DONATION BEST PRACTICES: Q&A – Advice from the Frontline, Three Area Hospitals
Your hospital is ready: staff has been trained and policies are in place. It is always best practice for hospitals, big or small, to be prepared in the event that a patient they are caring for could become an organ donor and help to save others through the gift of life.
Equipping hospitals and staff with the tools and knowledge on organ donation is an on-going service provided by Finger Lakes Donor Recovery Network. While taking these steps is effective, nothing compares to hands-on experience, especially if your hospital does not see many donation cases.
Staff from Unity Hospital, Geneva General Hospital and Thompson Health share their experiences and advice with colleagues around the region to prepare them for what to expect when taking part in an organ recovery.
Based on your role, what part of organ donation was the easiest to manage?
Cindy Ross, ICU Nurse Manager and Respiratory Therapy, Geneva General Hospital: “The easiest part was working with the (FLDRN) team. Many of us had not had that experience before and they provided constant support and guided us through the whole process.”
Josh Smith, Clinical Nurse Leader, Unity Hospital ICU: “The easiest parts of the process, I find, is the referral and discussion regarding the appropriateness of the patient with FLDRN staff.”
Yasmin Ayyub, RN, Unity Hospital ICU: “As a bedside nurse in the ICU we often are task oriented so managing of drips and labs is the easy part of the job.”
What do you find most difficult when working on donor cases?
Peg Hurst, Clinical Manager, Unity Hospital ICU: “The most difficult, overwhelmingly, is the emotional toll that this process takes – not only on the family but on the staff as well. A couple of our recent donors were very young with sudden onset illnesses, giving families little time to assimilate what was happening. A number of nursing and physician staff have kids or family members of similar ages and that makes it much harder as you project on to yourself what these folks are enduring.”
Josh Smith, Clinical Nurse Leader, Unity Hospital ICU: “It can be challenging to keep the Providers in tuned with what is occurring with the donation process in concurrence with actual clinical progression. For example, if the family wants to proceed with withdrawal of care.”
Cindy Ross, ICU Nurse Manager and Respiratory Therapy, Geneva General Hospital: “Helping the family and staff to understand she was (brain) dead was difficult. But once we were able to show them the flow study, they understood. After that, moving to recovery mode was also difficult because of allocating the staff and resources needed. It became ten times harder because we were medically managing the patient and optimizing organ function for several days.”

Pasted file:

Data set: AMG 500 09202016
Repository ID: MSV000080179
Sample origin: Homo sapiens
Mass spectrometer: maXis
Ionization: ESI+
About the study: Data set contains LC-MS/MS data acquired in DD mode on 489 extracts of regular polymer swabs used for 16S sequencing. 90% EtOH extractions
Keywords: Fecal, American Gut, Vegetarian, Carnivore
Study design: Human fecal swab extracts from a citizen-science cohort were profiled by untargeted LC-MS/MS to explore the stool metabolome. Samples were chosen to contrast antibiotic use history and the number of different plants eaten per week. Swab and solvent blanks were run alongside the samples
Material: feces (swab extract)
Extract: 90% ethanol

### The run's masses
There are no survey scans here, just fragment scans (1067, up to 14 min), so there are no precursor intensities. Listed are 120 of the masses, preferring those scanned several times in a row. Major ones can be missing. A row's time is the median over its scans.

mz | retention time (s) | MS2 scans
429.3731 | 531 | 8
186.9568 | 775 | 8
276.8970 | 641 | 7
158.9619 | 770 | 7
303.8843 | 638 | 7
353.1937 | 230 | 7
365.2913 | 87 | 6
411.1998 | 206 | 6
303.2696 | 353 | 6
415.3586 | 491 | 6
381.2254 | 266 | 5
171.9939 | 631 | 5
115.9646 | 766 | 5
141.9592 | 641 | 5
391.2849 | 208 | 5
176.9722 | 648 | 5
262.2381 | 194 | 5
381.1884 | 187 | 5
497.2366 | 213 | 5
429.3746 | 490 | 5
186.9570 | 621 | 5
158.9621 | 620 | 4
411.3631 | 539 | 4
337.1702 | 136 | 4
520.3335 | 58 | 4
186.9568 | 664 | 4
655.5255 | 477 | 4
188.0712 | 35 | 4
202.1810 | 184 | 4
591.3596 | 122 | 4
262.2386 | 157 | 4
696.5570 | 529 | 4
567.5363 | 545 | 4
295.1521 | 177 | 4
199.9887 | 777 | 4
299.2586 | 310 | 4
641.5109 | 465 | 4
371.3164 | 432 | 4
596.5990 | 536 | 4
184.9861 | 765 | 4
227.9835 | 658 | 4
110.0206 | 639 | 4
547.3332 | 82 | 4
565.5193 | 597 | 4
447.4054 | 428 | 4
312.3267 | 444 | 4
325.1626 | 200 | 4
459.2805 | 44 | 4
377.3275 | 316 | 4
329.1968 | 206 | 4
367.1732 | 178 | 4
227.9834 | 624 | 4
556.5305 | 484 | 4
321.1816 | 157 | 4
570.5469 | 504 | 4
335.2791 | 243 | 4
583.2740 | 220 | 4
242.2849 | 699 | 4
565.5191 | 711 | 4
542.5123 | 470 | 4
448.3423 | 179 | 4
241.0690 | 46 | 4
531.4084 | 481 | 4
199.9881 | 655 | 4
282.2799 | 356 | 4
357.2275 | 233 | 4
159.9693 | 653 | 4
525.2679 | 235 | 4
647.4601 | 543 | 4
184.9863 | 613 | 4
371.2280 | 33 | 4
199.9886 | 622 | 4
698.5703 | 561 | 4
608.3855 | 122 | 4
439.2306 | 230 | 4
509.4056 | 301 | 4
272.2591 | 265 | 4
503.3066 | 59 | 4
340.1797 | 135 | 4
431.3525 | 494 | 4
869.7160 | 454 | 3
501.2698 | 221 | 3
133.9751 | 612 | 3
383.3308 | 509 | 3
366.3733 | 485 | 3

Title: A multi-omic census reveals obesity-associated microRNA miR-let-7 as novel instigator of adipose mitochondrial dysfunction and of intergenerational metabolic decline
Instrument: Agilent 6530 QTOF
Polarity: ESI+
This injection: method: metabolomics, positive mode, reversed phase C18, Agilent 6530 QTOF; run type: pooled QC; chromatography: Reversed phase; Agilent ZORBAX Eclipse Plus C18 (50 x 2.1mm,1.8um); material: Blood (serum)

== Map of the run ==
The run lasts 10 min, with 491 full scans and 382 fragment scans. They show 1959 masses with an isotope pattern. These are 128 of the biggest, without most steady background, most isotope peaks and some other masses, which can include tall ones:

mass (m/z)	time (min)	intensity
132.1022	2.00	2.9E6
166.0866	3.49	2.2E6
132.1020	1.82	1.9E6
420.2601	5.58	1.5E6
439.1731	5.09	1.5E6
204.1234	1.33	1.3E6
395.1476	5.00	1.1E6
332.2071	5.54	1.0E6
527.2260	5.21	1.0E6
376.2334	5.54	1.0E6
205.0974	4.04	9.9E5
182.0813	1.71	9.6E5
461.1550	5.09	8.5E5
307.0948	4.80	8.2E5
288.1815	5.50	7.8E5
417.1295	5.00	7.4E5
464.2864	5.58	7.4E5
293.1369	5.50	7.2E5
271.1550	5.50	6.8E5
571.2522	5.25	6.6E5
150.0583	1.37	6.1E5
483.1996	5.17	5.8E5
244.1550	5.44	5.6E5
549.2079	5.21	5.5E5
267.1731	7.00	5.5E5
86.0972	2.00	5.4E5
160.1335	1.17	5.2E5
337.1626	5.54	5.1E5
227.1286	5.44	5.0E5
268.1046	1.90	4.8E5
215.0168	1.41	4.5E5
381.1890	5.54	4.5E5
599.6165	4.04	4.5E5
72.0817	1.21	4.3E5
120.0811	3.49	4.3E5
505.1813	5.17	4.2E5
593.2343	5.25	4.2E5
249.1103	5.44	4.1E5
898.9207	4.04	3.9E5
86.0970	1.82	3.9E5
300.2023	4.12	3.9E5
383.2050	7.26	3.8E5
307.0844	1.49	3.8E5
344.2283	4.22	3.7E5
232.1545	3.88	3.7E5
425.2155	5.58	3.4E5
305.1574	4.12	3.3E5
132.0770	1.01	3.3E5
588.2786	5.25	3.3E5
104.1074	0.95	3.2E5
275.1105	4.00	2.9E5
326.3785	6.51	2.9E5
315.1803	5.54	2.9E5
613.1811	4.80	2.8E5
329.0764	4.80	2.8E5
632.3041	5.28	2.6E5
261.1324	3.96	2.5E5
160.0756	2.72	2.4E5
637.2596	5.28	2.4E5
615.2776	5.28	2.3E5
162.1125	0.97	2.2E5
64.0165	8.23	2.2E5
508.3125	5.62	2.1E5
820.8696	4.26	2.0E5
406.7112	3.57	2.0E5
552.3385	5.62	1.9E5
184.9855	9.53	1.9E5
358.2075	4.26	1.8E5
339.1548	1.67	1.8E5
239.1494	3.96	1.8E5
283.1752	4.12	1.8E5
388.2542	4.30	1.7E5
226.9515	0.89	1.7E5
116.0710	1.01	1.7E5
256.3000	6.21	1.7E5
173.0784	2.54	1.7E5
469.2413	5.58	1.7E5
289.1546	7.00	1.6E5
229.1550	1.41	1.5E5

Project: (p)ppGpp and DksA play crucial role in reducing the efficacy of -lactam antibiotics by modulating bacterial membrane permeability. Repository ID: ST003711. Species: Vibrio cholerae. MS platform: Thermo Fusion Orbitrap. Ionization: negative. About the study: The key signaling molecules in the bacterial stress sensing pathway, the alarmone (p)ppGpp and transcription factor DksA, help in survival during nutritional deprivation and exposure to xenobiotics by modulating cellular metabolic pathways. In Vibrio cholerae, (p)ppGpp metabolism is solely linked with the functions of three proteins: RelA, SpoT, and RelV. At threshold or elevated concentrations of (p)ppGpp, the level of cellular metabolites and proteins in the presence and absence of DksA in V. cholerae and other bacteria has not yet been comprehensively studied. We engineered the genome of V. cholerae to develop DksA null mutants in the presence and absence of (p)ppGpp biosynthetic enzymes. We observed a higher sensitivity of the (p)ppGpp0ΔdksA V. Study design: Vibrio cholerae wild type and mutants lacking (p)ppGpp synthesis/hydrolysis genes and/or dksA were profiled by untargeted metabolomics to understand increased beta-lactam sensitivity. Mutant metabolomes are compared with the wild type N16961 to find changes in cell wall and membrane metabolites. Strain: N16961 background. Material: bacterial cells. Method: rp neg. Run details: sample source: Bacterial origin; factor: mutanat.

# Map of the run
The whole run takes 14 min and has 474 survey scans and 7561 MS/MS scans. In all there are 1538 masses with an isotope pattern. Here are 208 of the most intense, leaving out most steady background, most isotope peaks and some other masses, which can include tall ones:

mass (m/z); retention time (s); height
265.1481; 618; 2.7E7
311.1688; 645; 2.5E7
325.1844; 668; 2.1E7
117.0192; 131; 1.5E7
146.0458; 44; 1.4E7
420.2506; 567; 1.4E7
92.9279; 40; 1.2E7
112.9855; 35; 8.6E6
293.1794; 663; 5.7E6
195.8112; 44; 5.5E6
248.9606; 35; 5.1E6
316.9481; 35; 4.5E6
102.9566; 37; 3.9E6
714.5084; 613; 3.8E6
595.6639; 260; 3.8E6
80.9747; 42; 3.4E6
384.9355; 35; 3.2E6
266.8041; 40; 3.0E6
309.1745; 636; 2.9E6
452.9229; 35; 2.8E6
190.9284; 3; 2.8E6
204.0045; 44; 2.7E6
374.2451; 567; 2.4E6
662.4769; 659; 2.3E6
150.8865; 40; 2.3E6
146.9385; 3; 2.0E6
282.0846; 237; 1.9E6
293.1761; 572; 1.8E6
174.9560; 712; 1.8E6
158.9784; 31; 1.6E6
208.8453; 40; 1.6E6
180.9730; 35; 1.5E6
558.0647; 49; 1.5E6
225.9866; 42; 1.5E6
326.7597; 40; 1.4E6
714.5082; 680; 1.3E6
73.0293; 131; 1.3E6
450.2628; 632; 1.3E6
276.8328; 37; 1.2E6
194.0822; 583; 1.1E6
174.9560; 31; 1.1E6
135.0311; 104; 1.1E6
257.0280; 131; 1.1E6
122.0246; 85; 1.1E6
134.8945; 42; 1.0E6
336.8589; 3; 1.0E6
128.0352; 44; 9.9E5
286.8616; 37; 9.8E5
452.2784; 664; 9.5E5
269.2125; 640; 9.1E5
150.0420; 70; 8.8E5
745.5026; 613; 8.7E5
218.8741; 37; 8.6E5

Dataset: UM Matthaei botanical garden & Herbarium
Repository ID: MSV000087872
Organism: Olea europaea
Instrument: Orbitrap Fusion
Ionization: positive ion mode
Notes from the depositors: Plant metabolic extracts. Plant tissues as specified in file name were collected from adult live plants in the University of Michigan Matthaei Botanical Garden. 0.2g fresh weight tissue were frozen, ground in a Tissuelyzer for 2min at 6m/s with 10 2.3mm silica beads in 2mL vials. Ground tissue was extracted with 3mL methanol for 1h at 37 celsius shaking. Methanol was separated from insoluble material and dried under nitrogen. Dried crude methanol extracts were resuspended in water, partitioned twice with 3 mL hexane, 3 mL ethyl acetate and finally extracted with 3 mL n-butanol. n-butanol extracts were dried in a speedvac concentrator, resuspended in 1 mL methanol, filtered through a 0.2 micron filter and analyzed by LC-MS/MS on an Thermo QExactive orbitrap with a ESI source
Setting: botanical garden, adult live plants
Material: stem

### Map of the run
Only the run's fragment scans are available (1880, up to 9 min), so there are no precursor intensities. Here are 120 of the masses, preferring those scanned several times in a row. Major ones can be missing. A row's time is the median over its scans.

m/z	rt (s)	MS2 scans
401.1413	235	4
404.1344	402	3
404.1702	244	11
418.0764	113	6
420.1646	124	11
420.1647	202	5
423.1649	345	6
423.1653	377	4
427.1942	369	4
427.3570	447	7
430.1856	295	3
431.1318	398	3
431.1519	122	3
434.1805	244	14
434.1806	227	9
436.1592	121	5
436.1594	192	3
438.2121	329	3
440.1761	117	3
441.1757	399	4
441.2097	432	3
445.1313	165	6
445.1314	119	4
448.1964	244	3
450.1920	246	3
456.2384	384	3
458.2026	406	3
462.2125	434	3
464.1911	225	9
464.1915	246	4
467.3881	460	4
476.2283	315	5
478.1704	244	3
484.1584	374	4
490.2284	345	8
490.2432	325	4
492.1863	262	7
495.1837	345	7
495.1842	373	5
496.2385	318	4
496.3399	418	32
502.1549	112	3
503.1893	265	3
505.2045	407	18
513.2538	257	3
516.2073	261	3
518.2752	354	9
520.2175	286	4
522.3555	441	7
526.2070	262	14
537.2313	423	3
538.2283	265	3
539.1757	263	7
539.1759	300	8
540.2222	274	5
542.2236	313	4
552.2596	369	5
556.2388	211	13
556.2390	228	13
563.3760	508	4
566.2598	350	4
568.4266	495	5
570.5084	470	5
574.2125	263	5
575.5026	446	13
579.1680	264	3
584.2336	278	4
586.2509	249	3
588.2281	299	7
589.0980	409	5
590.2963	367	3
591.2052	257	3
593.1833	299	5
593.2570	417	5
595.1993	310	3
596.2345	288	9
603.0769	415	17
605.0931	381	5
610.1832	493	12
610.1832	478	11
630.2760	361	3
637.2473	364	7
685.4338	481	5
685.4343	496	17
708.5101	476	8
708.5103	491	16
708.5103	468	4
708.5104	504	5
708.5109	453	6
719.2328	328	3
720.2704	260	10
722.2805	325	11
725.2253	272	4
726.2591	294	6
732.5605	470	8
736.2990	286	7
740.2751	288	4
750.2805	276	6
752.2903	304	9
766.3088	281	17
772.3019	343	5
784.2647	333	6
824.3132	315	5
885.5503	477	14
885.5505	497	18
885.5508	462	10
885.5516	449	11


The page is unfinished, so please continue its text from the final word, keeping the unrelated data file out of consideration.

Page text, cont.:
In one word, how would you describe your experience(s) with organ donation?
Peg Hurst, Clinical Manager, Unity Hospital ICU: “Powerful”
Josh Smith, Clinical Nurse Leader, Unity Hospital ICU: “Hopeful”
Yasmin Ayyub, RN, Unity Hospital ICU: “Humbling”
Cindy Ross, ICU Nurse Manager and Respiratory Therapy, Geneva General Hospital: “Sacred. It was a very spiritual kind of event for me because 28 years ago my own daughter died and became a donor. Who better to hold the hand of a mom than one that had experienced the same journey?”
What advice would you like to share with nurses, providers or hospital administrators about your experiences with organ donation?
Cindy Ross, ICU Nurse Manager and Respiratory Therapy, Geneva General Hospital: “Follow-through and closure is important. A few of us went to the funeral and (by doing so) not only were we then able to move through the process of healing, but we could see the family begin to move through it too.”
OR staff, Thompson Health: “Make sure you have your ducks in a row and manpower available, especially (if recovery takes place) after 3 p.m. or on the weekend. Have a plan and review it periodically.”
Peg Hurst, Clinical Manager, Unity Hospital ICU: “I see many of the nurses on their first recovery case become extremely involved – staying overtime, coming in on days off, and ‘over-identifying’ with families. My best piece of advice would be to never abandon that part of themselves that makes them react that way. Part two of that advice is to take care of yourself and try to let it go when you leave. Part three is to remember that, while the (brain dead) patient you are caring for is legally dead, the (transplant) recipient is every bit as much your patient, though you have never met.”
Yasmin Ayyub, RN, Unity Hospital ICU: “The best advice I can give is to keep asking questions. There is so much to learn and the FLDRN staff does a fantastic job of walking you through the process and answering questions.”
Is there anything else you’d like to share with your counterparts at other hospitals?
Yasmin Ayyub, RN, Unity Hospital ICU: “I can honestly say that prior to this experience I probably would not have considered being an organ donor due to my cultural and religious background. Having gone through the experience from having the patient being declared brain dead though to the OR (organ recovery) experience, my outlook has completely changed. I have a new appreciation for donation after seeing the OR process and the level of respect and teamwork that was exhibited. This experience was a journey that touched on a variety of emotions (and was) exhausting at times. In the end, her gift of donation saved three lives.”
Peg Hurst, Clinical Manager, Unity Hospital ICU: “I have found these (donation) cases to be some of the most memorable of my very long career. To know that you have not only helped the patient and family in front of you but also a whole host of people whom you will never meet is extremely powerful.”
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